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Ohio News

Stone Tools Discovery in Ohio Could Be the Largest Ice Age Cache Found in North America

 Kent State University anthropologist Metin Eren holds one of 165 stone tools found on a wooded lot in Mt. Vernon, Ohio. Eren says if the tools belong to the Clovis people, they represent the largest Ice Age cache found in North America.
Kent State University anthropologist Metin Eren holds one of 165 stone tools found on a wooded lot in Mt. Vernon, Ohio. Eren says if the tools belong to the Clovis people, they represent the largest Ice Age cache found in North America.

Researchers at Kent State University have published an analysis of what could be the largest discovery of Ice Age weaponry in North America.

The collection of 165 stone tools was discovered on a wooded property in Mount Vernon, Ohio.

Researchers believe hunters buried them there around 13,000 years ago.

Turkey led to find

The tools were discovered in 2008 at Camp Cornish, a wooded property in Mount Vernon, Ohio.

William Nelson had noticed a turkey scratching at the base of a small tree.

When he investigated, he noticed that the bird had unearthed a large spear point.

Assisted by his son-in-law Scott Centea and grandson Chase Centea, Nelson eventually found 165 stone tools buried under the tree.

All but one of the artifacts were donated to Kent State University and will become part of the collection at the Cleveland Museum of Natural History.

Evidence points to Clovis culture

Anthropologist Metin Eren and his team spent five years analyzing the points.

He says the evidence indicates they were buried by Ice Age colonizers.

“Based on the totality of our results we actually think this is a Clovis cache, which means it is a cache from the first stone-age Americans, over 13,000 years ago,” said Eren.

The Clovis people are named after Clovis, New Mexico where their artifacts were first discovered a century ago. They’re known for the sophistication of their stone tools, and their adventurousness.

“They were the very first stone age colonizers of most of North America," said Eren.

The Clovis people were master flint knappers.

"They invented a piece of weaponry called the fluted point, which is an incredible piece of hunting equipment, which was also a multifunctional tool,” he said.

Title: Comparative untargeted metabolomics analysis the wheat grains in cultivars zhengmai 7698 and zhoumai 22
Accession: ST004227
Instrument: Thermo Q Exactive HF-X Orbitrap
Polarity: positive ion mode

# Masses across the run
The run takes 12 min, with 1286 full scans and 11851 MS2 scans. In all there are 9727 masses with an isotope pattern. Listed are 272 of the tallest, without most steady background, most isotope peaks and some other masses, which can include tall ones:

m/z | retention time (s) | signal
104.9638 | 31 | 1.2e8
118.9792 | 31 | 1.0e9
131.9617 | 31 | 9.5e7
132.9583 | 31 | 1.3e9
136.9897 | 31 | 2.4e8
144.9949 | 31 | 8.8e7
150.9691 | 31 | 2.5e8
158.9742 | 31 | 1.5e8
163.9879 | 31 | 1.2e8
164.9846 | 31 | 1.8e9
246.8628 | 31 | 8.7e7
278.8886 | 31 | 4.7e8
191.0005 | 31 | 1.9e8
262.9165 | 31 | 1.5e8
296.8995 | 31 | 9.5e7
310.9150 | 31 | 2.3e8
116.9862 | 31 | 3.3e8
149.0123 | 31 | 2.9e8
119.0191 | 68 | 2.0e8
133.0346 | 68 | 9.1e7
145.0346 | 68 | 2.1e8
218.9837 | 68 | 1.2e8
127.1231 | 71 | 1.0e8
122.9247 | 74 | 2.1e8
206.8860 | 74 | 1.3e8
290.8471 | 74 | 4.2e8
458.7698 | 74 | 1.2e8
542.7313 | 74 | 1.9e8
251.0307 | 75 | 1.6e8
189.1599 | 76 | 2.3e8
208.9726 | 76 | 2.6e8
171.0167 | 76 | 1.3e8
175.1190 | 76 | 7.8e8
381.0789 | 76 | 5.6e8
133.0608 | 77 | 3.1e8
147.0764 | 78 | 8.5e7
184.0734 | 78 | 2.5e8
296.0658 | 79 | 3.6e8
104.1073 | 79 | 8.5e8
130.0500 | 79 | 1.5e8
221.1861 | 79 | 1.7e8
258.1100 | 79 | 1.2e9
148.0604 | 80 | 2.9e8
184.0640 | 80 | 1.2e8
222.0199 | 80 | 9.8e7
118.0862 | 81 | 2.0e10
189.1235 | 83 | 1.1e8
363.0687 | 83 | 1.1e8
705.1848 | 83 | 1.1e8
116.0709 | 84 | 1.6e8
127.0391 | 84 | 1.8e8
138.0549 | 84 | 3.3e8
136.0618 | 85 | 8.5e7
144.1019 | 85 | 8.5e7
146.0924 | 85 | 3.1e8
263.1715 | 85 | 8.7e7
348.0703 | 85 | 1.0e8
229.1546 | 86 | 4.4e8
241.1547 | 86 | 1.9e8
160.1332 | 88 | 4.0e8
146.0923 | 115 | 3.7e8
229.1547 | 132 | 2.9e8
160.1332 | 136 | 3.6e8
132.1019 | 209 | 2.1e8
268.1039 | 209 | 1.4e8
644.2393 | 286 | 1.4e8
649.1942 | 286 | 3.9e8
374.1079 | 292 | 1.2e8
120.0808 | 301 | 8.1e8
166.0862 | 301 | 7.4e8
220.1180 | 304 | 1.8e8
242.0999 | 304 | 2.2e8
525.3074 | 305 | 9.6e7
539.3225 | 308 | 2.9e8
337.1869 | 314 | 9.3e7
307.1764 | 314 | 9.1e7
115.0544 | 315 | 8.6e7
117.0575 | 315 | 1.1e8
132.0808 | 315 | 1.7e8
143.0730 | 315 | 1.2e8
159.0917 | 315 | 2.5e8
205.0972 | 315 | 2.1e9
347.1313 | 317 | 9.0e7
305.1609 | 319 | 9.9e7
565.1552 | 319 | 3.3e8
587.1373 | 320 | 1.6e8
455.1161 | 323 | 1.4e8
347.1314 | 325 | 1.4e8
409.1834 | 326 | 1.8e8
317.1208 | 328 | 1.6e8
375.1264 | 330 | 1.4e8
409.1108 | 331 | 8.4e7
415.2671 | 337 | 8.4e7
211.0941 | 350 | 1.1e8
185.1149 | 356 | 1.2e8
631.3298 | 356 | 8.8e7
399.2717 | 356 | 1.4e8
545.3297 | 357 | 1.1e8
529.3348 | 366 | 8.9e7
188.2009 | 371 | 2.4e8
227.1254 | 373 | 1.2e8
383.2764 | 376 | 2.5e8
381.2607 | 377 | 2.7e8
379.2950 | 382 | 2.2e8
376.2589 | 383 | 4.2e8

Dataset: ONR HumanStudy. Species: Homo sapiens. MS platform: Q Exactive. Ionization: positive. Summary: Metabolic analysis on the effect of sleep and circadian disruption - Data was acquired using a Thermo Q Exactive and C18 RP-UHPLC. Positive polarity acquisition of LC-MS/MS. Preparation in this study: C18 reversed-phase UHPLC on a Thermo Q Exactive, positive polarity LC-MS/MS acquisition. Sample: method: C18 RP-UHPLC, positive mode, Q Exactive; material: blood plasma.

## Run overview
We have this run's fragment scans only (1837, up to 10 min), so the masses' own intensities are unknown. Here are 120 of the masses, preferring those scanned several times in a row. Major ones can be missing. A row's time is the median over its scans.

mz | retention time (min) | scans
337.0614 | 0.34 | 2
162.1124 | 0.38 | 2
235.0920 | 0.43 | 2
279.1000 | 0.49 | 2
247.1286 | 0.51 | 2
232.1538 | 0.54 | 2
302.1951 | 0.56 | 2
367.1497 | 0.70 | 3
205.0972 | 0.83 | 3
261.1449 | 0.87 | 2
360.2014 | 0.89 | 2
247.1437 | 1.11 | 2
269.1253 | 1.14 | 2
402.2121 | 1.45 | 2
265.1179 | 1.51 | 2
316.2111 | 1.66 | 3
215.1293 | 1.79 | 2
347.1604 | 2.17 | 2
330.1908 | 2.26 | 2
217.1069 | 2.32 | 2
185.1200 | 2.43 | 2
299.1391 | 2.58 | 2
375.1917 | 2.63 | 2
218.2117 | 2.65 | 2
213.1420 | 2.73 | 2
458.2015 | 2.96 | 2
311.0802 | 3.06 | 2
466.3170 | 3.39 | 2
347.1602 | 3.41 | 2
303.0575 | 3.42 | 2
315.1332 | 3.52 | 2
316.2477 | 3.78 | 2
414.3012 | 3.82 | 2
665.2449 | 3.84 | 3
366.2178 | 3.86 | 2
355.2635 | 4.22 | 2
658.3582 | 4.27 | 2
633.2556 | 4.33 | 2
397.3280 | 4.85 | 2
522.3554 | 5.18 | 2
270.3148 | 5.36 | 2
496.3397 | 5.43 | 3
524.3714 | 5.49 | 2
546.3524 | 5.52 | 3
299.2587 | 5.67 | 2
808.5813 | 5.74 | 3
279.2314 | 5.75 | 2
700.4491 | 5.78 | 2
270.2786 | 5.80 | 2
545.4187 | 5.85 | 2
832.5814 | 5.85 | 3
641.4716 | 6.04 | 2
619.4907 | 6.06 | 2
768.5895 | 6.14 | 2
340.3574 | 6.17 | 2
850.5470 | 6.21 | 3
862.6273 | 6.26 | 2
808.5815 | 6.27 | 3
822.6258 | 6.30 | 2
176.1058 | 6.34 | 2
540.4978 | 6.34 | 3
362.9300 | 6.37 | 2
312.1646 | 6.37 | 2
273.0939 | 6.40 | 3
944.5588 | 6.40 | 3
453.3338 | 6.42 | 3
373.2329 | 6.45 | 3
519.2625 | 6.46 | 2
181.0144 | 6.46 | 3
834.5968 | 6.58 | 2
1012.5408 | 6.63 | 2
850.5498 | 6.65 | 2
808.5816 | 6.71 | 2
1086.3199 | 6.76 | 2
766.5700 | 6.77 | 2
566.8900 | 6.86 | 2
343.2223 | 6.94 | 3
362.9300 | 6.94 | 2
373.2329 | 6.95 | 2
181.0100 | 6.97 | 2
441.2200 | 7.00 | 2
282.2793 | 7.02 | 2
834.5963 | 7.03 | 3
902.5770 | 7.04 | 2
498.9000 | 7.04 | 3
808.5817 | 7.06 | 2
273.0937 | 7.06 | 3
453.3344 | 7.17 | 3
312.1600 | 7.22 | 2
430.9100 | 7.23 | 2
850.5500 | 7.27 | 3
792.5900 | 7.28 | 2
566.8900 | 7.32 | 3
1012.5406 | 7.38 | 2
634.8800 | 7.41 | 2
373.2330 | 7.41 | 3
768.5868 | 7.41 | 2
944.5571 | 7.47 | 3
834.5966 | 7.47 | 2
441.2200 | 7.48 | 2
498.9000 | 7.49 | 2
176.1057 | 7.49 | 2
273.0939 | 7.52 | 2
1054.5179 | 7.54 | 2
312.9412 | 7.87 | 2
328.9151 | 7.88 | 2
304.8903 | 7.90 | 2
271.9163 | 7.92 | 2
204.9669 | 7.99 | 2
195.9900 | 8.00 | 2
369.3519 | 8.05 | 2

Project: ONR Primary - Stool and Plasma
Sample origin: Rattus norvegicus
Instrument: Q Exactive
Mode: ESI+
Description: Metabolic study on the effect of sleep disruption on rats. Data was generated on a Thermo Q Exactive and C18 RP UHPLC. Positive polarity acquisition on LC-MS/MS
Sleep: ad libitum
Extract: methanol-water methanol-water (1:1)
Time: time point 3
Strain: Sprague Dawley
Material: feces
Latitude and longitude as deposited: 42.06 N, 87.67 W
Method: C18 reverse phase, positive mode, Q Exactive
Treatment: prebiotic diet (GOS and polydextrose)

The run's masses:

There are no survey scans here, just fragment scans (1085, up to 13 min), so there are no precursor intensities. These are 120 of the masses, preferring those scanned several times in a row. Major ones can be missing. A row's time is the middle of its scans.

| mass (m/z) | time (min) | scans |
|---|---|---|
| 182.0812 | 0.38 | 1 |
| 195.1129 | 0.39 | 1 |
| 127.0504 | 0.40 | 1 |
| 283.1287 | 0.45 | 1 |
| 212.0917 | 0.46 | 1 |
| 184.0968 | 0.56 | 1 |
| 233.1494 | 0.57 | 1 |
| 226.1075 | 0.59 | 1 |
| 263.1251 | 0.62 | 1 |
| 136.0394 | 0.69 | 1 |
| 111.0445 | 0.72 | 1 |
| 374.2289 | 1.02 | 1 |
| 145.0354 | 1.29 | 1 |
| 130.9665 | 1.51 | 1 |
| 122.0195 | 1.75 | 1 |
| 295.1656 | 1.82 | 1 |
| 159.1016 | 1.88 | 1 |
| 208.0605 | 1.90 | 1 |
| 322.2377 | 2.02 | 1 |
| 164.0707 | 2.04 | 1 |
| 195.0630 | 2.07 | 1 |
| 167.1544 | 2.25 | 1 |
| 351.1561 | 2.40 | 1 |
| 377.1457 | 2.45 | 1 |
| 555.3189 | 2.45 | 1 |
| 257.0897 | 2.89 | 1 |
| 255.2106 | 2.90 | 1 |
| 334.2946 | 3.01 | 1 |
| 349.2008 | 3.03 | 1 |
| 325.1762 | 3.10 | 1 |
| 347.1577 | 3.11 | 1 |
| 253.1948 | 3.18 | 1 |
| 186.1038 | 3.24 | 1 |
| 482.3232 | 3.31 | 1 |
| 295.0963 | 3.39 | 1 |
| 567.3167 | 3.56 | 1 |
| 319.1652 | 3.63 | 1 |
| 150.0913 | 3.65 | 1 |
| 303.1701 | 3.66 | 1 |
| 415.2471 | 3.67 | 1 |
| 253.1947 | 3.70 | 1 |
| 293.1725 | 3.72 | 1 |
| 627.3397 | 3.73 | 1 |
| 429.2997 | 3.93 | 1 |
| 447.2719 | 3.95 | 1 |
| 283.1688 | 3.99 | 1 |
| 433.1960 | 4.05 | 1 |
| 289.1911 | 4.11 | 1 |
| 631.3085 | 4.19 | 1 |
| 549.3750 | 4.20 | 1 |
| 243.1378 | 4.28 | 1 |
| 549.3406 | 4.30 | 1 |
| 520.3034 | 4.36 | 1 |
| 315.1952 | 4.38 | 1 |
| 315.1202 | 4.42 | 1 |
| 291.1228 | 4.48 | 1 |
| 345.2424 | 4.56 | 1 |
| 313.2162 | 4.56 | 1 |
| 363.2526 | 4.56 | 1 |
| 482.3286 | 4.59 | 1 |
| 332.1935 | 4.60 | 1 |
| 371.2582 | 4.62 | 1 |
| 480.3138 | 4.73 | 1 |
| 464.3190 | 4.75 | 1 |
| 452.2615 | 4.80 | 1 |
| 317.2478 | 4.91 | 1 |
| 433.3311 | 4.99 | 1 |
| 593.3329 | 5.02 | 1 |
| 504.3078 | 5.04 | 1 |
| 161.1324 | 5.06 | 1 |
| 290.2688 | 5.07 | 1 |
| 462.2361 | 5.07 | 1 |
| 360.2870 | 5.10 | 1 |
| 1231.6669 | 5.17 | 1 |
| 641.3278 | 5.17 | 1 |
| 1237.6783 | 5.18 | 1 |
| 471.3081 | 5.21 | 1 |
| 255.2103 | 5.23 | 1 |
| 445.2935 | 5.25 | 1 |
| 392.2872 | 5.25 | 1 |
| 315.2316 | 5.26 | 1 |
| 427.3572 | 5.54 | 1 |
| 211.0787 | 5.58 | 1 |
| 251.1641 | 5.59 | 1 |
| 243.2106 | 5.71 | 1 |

Eren says it was not possible to definitively date the stone tools after they were removed from the ground, but several factors point to Clovis origins.

He says there is no evidence that the points were buried for ceremonial reasons, which is often the case for later peoples. Also, several of the spear points have the tell-tale fluting of the Clovis style.

The unfinished state of most of the pieces, he says, also indicates that these were people on the move, colonizing unknown territory.

Eren believes the people hunted caribou and other game as the glaciers retreated in Ohio.

His team has published high resolution photos of the spear points in the latest issue of the Journal of Archeological Science.

 The team at Kent State University produced high resolution photos of all 164 spear points in the collection to share with researchers around the world.
Bob Christy / Kent State University
The team at Kent State University produced high resolution photos of all 164 spear points in the collection to share with researchers around the world.
 The Nelson cache, as the collection is known, is one of around a dozen Clovis caches discovered in North America, and one of several sites in Ohio attributed to the Ice Age hunters.
Metin Eren / Kent State University
The Nelson cache, as the collection is known, is one of around a dozen Clovis caches discovered in North America, and one of several sites in Ohio attributed to the Ice Age hunters.
 Kent State University anthropologist Metin Eren is a master flint knapper, which helps him analyze the styles of artifacts. He says the tools in the Nelson cache were made quickly and mostly unfinished, cached for later use and never retrieved.
Jeff St.Clair / WKSU
Kent State University anthropologist Metin Eren is a master flint knapper, which helps him analyze the styles of artifacts. He says the tools in the Nelson cache were made quickly and mostly unfinished, cached for later use and never retrieved.

Copyright 2021 WKSU